New Year's Day Calendrical History

 

In order to understand how the Western world came to celebrate the New Year on January 1, it may be useful to summarize the calendrical history of this date with some basic facts about the lunar and solar calendars of the Sumerians, Egyptians, Hebrews, Greeks, and Romans.

 

The adoption of the solar year as the unit of time is of Egyptian origin. The majority of other historical cultures, like those of Sumer—and Egypt itself down to a certain period—had a year, at once lunar and solar, of 360 days (12 months of approximately 30 days each), to which five intercalary days were added. The Sumerians of Babylon were probably the first people to make a calendar. They used the phases of the moon, counting 12 lunar months as a year. To make up for the difference between this year and the year of the seasons, they inserted an extra month in the calendar about every four years. For the Sumerians, the Years consisted of twelve lunar months of 29 or 30 days. To keep the lunar year (354 days) in step with the solar year, the king decreed the addition of an intercalary or extra month to the Sumerian calendar every three years or so. The year began after harvest time, in September/October. Later, the Babylonians moved the start of the calendar year to spring. The lunar calendar was synchronized with the solar year, the seasons, by intercalation of a leap month every few years.

 

The early Egyptians, Greeks, and Semitic peoples copied this calendar. Later the Egyptians worked out a calendar that corresponded almost exactly to the seasons. The early Romans also used a calendar based on the moon. The year in this calendar was 355 days long. The months corresponding to March, May, July, and October each had 31 days; February had 28 days; and the rest had 29. An extra month was added about every fourth year. Thus the New Year was celebrated around the Vernal Equinox, depending on the synchronization of the lunar and solar calendars. The New Year and month would begin on the first New Moon, after the completion of the old lunar year. The day began and ended at sunset and contained twelve hours.

 

After the Babylonians, the Romans continued to observe the New Year in late March, but their calendar was continually tampered with by various emperors, so that the calendar soon became out of synchronization with the sun. In order to set the calendar right, the Roman senate, in 153 BCE, declared January 1 to be the beginning of the New Year. This calendric tampering continued until Julius Caesar, in 45 BCE, reformed the traditional Roman calendar (with help from an Alexandrian astronomer) and established what has come to be known as the Julian calendar. Following the solar year, the new calendar calculated a year to be 365 and ¼ days long. That year, 45 BCE, Caesar added 67 days so that the New Year would begin on January 1. However, it again established January 1 as the New Year. But in order to synchronize the calendar with the sun, Caesar had to let the previous year drag on for 445 days.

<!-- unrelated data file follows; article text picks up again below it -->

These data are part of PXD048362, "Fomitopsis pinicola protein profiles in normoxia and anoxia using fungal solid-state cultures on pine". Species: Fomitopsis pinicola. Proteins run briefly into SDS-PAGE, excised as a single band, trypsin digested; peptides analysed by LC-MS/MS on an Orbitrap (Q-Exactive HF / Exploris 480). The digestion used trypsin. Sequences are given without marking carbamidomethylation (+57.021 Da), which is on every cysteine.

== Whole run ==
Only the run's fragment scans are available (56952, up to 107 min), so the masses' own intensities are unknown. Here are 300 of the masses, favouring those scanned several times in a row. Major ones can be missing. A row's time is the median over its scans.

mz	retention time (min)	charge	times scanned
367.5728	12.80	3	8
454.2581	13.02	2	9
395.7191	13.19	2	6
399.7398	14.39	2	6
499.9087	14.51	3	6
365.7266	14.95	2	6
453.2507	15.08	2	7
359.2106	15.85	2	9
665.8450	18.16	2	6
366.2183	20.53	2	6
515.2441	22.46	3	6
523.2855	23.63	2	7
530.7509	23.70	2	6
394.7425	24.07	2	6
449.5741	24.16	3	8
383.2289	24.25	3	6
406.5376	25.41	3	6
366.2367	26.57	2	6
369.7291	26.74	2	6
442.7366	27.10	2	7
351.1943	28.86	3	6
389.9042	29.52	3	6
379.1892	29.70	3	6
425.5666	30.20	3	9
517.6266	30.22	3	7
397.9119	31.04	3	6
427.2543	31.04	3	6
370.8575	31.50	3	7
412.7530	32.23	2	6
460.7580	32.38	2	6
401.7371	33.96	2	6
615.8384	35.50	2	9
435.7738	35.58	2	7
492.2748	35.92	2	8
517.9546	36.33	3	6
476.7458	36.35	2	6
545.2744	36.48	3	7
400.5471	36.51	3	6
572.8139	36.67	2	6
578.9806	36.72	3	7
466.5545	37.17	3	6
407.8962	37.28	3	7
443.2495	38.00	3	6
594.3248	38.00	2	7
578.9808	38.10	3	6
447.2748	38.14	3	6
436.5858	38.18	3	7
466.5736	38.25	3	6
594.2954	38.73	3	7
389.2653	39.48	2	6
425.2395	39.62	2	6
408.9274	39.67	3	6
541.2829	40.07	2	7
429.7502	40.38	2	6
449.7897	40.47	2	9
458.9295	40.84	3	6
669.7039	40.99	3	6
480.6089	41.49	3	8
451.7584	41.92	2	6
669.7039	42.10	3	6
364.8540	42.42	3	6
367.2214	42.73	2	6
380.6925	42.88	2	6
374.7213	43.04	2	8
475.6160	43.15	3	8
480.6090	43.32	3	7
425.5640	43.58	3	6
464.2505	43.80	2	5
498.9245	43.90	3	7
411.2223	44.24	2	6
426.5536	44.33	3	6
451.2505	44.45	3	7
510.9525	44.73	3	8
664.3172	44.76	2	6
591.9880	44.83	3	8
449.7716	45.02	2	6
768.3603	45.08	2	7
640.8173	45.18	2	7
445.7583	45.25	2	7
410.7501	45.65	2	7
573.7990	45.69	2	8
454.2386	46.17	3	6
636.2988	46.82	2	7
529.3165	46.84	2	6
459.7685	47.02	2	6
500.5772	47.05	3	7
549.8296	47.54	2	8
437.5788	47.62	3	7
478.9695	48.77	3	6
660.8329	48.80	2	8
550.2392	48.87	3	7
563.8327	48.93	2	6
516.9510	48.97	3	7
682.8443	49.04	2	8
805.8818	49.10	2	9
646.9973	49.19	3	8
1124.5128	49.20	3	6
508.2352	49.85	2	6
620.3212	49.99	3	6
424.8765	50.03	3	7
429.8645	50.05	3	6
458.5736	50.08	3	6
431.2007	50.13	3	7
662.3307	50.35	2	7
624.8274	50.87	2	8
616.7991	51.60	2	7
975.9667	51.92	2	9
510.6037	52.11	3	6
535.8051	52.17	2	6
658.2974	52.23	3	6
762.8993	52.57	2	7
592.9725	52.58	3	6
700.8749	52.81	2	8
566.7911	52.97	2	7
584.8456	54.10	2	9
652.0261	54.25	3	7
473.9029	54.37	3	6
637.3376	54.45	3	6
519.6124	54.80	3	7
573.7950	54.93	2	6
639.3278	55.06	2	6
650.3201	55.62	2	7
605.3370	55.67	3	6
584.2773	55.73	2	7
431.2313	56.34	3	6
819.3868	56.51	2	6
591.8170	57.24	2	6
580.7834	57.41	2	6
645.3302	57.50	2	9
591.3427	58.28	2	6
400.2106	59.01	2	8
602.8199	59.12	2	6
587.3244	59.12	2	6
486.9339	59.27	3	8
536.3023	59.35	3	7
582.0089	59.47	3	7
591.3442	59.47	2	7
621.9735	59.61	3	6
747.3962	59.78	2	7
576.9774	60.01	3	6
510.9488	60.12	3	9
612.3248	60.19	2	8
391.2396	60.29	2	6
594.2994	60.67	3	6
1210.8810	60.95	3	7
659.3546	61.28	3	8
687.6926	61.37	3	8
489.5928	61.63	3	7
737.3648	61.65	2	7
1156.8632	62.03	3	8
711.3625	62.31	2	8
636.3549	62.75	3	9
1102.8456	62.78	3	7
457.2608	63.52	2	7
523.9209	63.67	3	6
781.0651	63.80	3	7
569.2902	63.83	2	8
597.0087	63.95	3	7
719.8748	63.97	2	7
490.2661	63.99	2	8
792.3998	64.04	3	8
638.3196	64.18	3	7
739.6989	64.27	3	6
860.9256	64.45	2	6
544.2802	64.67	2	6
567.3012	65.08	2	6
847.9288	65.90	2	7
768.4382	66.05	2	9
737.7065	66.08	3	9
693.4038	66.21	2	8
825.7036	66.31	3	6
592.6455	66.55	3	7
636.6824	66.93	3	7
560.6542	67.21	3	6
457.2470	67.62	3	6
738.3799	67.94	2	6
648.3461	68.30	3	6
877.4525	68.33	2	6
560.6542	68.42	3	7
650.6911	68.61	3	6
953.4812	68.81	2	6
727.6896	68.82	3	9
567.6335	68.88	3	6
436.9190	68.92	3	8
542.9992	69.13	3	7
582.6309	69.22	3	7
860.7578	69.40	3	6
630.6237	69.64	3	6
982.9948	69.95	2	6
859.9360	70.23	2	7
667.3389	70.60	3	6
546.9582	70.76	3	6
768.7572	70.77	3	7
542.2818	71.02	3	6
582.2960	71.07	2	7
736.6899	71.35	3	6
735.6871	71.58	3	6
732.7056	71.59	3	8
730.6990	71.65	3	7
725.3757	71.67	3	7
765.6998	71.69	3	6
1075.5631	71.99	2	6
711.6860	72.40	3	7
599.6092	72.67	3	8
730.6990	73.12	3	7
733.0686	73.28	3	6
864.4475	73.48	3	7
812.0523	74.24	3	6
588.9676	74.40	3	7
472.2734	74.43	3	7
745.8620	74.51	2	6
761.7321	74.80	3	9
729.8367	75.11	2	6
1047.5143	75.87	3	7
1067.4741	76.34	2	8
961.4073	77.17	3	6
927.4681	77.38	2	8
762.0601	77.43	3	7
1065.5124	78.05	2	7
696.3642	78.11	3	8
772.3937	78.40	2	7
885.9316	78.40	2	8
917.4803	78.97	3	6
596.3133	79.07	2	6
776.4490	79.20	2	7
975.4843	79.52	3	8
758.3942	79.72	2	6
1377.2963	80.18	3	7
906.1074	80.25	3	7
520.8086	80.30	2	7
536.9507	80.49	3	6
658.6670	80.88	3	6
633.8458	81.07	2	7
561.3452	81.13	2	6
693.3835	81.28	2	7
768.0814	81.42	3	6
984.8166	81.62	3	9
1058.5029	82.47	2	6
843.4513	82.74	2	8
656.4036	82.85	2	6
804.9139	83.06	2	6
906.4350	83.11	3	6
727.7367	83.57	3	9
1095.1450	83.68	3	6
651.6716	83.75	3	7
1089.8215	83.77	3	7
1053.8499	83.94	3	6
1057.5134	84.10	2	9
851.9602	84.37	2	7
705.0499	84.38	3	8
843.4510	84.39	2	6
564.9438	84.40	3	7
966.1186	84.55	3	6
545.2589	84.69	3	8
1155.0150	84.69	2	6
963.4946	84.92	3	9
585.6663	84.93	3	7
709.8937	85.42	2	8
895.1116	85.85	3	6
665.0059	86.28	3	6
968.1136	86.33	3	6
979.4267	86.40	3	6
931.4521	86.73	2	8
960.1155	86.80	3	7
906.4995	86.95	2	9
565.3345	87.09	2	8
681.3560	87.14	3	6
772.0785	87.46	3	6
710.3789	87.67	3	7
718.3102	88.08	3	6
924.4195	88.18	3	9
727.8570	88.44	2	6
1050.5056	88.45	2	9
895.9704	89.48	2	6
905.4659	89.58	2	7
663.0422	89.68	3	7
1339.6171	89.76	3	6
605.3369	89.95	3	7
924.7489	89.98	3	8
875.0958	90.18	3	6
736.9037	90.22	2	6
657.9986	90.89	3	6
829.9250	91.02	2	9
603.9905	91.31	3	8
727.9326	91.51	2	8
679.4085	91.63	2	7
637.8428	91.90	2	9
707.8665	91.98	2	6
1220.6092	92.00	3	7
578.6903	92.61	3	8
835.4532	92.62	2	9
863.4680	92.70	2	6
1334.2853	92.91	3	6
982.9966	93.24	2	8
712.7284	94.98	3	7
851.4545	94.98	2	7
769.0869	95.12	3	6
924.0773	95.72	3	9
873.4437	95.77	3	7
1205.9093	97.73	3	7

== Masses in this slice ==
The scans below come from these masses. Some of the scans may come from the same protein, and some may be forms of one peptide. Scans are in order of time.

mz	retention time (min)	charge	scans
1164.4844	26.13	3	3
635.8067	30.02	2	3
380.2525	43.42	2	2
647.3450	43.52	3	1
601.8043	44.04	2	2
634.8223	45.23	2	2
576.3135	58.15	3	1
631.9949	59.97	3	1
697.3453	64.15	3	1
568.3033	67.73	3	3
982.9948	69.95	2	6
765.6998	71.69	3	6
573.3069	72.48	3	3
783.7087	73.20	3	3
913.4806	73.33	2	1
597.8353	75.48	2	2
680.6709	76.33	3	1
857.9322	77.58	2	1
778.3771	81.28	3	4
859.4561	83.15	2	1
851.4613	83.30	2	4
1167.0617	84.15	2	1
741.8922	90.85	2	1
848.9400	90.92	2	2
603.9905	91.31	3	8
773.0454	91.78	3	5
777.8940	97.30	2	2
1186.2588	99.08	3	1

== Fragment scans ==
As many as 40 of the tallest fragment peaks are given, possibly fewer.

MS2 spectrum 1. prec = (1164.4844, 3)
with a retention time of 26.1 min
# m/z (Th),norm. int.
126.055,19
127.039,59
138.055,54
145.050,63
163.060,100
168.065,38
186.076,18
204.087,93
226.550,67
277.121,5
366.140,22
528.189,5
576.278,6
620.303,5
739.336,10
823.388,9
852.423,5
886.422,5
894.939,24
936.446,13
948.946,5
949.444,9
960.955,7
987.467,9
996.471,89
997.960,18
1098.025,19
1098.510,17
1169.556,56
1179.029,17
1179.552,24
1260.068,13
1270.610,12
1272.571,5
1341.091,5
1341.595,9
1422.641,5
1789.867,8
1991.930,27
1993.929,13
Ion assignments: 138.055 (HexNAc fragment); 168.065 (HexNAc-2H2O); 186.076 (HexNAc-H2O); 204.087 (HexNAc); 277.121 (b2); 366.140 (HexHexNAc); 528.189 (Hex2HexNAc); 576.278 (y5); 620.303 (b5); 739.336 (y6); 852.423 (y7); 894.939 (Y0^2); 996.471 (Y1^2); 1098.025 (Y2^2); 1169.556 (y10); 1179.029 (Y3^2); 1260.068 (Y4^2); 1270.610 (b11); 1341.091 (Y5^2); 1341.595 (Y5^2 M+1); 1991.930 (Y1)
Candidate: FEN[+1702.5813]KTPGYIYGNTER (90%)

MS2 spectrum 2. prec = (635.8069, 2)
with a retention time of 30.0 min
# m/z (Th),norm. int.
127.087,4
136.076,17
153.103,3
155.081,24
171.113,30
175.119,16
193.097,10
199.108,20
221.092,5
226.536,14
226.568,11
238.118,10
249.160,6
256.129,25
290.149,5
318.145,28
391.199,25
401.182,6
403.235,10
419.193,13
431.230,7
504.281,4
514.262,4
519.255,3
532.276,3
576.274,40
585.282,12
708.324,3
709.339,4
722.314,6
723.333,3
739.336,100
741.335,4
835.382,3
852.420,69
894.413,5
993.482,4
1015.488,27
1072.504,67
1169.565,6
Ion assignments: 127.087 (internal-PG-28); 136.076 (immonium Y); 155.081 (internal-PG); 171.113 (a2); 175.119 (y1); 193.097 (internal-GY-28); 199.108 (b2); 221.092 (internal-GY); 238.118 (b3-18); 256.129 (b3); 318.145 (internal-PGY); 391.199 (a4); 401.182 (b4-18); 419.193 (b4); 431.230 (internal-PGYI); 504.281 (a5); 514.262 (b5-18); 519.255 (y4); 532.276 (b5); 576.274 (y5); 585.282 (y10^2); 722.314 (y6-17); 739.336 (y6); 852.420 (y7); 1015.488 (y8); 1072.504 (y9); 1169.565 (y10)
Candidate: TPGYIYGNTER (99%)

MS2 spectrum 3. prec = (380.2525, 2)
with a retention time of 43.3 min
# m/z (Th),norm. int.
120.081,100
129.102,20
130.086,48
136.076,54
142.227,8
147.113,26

In the Middle Ages, when it was discovered that Caesar made a slight mistake in the calendar calculation, many stopped following the Julian calendar. (The Julian calendar, which had already been in use for a millennium, was based on a 365 ¼-day solar year, with a day added every four years. Over the years, the calendar slipped out of sync with the seasons.) In the 1570s, Pope Gregory XIII commissioned a Jesuit astronomer to fix the 11-minute mistake. Thus, in 1582 AD, Pope Gregory XIII issued a papal bull, introducing the Gregorian calendar. The Gregorian calendar's only real change was that there would be no leap year on century years not exactly divisible by 400. The new calendar took effect in most Catholic countries some eight months later, when the calendar went from October 15 to October 4, 1582. Since then, Jan. 1 has become widely accepted as the New Year in the Western world.

 

The beginning of the year varied from country to country as well as in different periods, calendar reforms being constantly introduced to make the ritual meaning of festivals fit the seasons with which it was sup­posed to correspond. However, neither the instability and latitude in the be­ginning of the New Year (March‑April, July 19, as in ancient Egypt, or September, October, December‑January, etc.) nor the different lengths attributed to the year by dif­ferent peoples were able to lessen the importance attached, in all countries, to the end of a period of time and the be­ginning of a new period.